VS: We also like to paint animals very often.
What other symbols and narratives are relevant to your art?
VS: We often focus on the positive in our art. We do not paint with a raised dunning finger. The beautiful moments and memories should be in the center.
MS: Especially with murals in public space, you also have to deal with the fact that you create something for the general public and then move further. We also want to take this fact into account in our motifs. I always find it very exciting to peel out the essence of a place and find the relevant themes.
VS: It is also always exciting to find out what the viewers see in a QueenKong picture and what emotional connection they make to the content. For example, a distant acquaintance of Marco's had our mural of the Himmelrich building in Lucerne tattooed on her arm. She associates a very personal story with the image. You absolutely have to give people this space for their own interpretation.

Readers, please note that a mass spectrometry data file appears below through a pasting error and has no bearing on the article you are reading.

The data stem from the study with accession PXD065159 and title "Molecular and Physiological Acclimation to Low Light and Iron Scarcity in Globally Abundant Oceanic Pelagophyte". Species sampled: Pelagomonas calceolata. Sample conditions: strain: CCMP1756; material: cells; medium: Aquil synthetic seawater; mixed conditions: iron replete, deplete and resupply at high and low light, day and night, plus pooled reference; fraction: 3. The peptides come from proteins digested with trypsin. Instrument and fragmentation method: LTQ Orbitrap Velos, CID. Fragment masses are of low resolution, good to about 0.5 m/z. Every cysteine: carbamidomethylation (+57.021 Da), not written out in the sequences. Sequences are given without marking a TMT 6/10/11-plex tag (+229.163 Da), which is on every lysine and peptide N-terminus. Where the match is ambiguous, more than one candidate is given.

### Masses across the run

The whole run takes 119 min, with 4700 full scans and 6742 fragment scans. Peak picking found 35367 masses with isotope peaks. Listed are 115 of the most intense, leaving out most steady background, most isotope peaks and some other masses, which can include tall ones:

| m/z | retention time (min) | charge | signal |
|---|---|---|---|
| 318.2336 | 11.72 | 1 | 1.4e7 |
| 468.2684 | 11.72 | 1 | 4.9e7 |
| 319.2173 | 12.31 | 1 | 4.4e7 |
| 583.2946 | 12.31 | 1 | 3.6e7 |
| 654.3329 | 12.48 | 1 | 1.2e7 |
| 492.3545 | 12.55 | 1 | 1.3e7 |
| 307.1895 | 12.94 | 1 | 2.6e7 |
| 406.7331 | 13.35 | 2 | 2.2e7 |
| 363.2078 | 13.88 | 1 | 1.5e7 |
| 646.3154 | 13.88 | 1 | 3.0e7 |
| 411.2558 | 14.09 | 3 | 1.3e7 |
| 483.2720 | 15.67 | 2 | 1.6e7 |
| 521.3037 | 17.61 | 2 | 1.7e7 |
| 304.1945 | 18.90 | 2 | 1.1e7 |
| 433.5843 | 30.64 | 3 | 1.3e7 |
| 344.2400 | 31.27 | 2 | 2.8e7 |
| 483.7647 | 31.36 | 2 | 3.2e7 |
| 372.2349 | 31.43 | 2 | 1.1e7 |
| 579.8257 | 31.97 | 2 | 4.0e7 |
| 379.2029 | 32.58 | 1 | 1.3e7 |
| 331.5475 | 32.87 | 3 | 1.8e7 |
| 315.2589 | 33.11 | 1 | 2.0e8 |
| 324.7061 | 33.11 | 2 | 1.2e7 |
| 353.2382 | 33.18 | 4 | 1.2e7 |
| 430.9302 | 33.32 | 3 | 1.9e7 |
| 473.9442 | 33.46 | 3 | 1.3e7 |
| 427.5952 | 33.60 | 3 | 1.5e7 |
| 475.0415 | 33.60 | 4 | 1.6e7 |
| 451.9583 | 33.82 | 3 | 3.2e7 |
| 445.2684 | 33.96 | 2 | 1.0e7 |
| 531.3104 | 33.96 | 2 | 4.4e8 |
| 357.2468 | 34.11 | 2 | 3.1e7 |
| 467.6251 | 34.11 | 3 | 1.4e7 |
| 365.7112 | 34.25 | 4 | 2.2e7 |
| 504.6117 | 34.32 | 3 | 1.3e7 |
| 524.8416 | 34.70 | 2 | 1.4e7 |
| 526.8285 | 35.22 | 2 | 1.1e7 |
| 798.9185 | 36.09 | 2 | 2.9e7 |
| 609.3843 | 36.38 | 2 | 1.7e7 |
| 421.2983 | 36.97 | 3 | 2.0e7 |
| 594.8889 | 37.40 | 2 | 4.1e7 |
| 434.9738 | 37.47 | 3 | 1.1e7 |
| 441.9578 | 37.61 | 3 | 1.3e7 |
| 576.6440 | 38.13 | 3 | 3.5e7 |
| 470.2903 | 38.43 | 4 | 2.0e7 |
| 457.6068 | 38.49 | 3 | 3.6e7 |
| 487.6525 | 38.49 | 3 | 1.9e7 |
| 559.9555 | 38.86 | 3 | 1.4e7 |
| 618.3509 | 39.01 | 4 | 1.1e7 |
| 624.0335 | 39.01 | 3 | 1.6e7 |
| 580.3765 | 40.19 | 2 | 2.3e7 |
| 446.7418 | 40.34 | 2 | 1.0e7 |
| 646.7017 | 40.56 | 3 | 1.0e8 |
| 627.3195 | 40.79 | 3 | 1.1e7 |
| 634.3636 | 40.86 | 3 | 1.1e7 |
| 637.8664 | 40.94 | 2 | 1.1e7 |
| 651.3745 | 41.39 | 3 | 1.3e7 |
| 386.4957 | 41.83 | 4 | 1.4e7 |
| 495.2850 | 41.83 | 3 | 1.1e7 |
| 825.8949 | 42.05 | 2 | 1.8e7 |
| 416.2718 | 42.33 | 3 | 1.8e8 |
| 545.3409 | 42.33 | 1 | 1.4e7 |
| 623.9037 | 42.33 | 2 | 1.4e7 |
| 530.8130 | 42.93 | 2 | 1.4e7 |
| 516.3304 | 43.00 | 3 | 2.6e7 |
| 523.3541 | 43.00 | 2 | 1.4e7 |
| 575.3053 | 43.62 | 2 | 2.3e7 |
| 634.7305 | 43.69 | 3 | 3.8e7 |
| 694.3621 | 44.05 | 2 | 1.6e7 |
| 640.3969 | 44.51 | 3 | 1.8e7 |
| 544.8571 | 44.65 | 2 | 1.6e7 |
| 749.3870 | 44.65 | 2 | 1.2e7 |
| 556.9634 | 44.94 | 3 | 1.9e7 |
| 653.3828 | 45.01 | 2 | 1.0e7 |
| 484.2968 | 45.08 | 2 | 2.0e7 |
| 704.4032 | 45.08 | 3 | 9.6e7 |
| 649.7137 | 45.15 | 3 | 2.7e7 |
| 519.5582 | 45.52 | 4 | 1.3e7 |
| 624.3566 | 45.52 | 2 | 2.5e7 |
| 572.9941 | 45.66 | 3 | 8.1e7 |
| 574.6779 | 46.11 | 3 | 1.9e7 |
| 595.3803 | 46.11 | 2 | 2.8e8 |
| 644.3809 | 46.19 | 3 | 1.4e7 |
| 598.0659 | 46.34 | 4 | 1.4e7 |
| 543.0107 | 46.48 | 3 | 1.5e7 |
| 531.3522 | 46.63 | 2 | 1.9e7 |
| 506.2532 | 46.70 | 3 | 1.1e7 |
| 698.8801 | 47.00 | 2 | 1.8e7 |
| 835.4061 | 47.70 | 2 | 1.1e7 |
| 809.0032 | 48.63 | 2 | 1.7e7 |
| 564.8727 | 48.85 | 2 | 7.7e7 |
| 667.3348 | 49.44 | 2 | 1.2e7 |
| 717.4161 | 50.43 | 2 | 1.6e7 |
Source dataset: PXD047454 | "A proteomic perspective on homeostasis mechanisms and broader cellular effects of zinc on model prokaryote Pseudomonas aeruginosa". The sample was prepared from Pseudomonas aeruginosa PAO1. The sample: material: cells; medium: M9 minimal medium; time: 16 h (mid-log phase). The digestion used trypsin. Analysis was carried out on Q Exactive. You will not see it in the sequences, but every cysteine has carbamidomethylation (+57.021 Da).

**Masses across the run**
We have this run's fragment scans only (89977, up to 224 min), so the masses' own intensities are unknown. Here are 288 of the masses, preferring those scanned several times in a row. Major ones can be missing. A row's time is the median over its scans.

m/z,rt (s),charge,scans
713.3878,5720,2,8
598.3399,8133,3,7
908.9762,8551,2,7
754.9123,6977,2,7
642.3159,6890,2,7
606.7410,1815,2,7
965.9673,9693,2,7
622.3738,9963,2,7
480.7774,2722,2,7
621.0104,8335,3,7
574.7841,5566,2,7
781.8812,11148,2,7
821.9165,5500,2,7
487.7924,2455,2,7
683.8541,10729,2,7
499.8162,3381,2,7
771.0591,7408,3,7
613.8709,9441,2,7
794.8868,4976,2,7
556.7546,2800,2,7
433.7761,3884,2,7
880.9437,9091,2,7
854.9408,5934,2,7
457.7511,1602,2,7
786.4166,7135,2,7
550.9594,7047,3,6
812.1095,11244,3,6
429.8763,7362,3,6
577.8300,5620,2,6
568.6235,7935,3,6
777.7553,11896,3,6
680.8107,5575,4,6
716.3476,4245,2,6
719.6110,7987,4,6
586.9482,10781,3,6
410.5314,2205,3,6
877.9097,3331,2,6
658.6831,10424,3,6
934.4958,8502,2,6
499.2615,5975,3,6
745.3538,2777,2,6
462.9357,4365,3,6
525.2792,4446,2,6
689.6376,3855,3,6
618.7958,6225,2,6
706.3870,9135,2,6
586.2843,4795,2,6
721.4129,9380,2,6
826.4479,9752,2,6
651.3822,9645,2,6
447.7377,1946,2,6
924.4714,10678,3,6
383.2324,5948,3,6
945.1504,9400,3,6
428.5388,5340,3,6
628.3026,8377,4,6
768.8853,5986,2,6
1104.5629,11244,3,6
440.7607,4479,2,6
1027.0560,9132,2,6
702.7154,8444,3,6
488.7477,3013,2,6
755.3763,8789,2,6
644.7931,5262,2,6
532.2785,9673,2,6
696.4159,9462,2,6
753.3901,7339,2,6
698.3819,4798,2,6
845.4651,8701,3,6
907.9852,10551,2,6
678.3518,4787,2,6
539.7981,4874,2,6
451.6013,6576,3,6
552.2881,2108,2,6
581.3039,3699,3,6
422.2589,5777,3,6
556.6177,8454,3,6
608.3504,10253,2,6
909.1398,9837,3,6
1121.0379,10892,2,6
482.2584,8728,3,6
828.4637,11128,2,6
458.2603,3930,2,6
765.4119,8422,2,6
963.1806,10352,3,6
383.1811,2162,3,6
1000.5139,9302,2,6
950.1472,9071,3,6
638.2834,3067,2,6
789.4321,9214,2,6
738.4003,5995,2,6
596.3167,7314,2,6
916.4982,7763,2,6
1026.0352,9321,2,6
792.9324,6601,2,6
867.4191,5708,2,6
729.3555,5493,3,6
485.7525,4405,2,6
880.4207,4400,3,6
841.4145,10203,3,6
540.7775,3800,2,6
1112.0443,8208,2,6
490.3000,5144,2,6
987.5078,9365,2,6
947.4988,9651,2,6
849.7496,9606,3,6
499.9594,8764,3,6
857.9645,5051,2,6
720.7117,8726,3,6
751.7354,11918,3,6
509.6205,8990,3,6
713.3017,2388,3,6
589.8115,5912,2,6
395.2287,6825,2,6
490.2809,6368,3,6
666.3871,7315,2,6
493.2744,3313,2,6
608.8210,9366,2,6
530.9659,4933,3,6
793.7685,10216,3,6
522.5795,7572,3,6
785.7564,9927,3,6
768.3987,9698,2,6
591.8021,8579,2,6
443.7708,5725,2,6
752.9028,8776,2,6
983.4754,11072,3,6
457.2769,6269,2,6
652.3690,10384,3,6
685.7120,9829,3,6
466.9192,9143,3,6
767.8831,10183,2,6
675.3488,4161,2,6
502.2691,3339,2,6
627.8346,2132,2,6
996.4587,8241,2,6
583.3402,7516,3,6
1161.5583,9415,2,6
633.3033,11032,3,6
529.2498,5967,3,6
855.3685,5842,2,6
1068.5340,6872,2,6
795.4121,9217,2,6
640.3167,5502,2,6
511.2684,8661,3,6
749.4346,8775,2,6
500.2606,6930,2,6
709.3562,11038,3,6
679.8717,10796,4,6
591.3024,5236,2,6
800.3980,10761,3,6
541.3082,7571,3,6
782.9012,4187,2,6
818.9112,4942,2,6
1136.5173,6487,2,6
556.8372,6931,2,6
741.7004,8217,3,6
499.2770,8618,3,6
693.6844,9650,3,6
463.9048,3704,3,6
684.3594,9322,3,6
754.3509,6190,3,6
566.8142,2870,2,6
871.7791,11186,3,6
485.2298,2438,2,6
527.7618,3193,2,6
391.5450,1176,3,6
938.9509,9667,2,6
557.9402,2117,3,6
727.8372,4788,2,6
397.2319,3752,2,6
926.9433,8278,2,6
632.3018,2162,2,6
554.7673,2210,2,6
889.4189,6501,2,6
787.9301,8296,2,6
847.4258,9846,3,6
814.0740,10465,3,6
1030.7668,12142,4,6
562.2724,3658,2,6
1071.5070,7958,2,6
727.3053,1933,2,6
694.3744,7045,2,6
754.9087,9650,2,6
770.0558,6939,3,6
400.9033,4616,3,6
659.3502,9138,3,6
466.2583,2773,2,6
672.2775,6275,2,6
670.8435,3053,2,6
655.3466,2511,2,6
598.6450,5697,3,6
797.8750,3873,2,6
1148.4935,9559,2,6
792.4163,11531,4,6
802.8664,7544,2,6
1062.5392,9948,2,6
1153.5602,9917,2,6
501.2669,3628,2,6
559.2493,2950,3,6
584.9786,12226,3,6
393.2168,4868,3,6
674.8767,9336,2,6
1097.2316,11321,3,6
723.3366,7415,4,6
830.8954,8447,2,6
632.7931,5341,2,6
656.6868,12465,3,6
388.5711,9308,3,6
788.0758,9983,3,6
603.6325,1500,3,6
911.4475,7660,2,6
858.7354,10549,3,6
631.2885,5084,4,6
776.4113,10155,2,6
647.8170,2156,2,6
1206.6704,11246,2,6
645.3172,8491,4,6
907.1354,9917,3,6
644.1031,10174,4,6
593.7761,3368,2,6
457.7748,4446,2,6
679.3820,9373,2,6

The mural mentioned no longer exists, the settlement was demolished. Transience is often part of your work. To what extent does it influence your art?
MS: The finiteness also brings advantages. Especially in the case of murals, whose lifetime is limited, you might be more courageous and also more free.
VS: We usually know from the beginning when something is going to be torn down. Of course, you still get attached to a work. If possible, we also take a piece of each destroyed mural with us. We want to reprocess the pieces into new art at some point. But that's a new story!
Mural of a different Kind
A mural is not only found in the Dobas office, there is also one to admire in the 51 East boutique designed by Dobas. It was created by textile designer Claudia Caviezel. Learn more about the project here.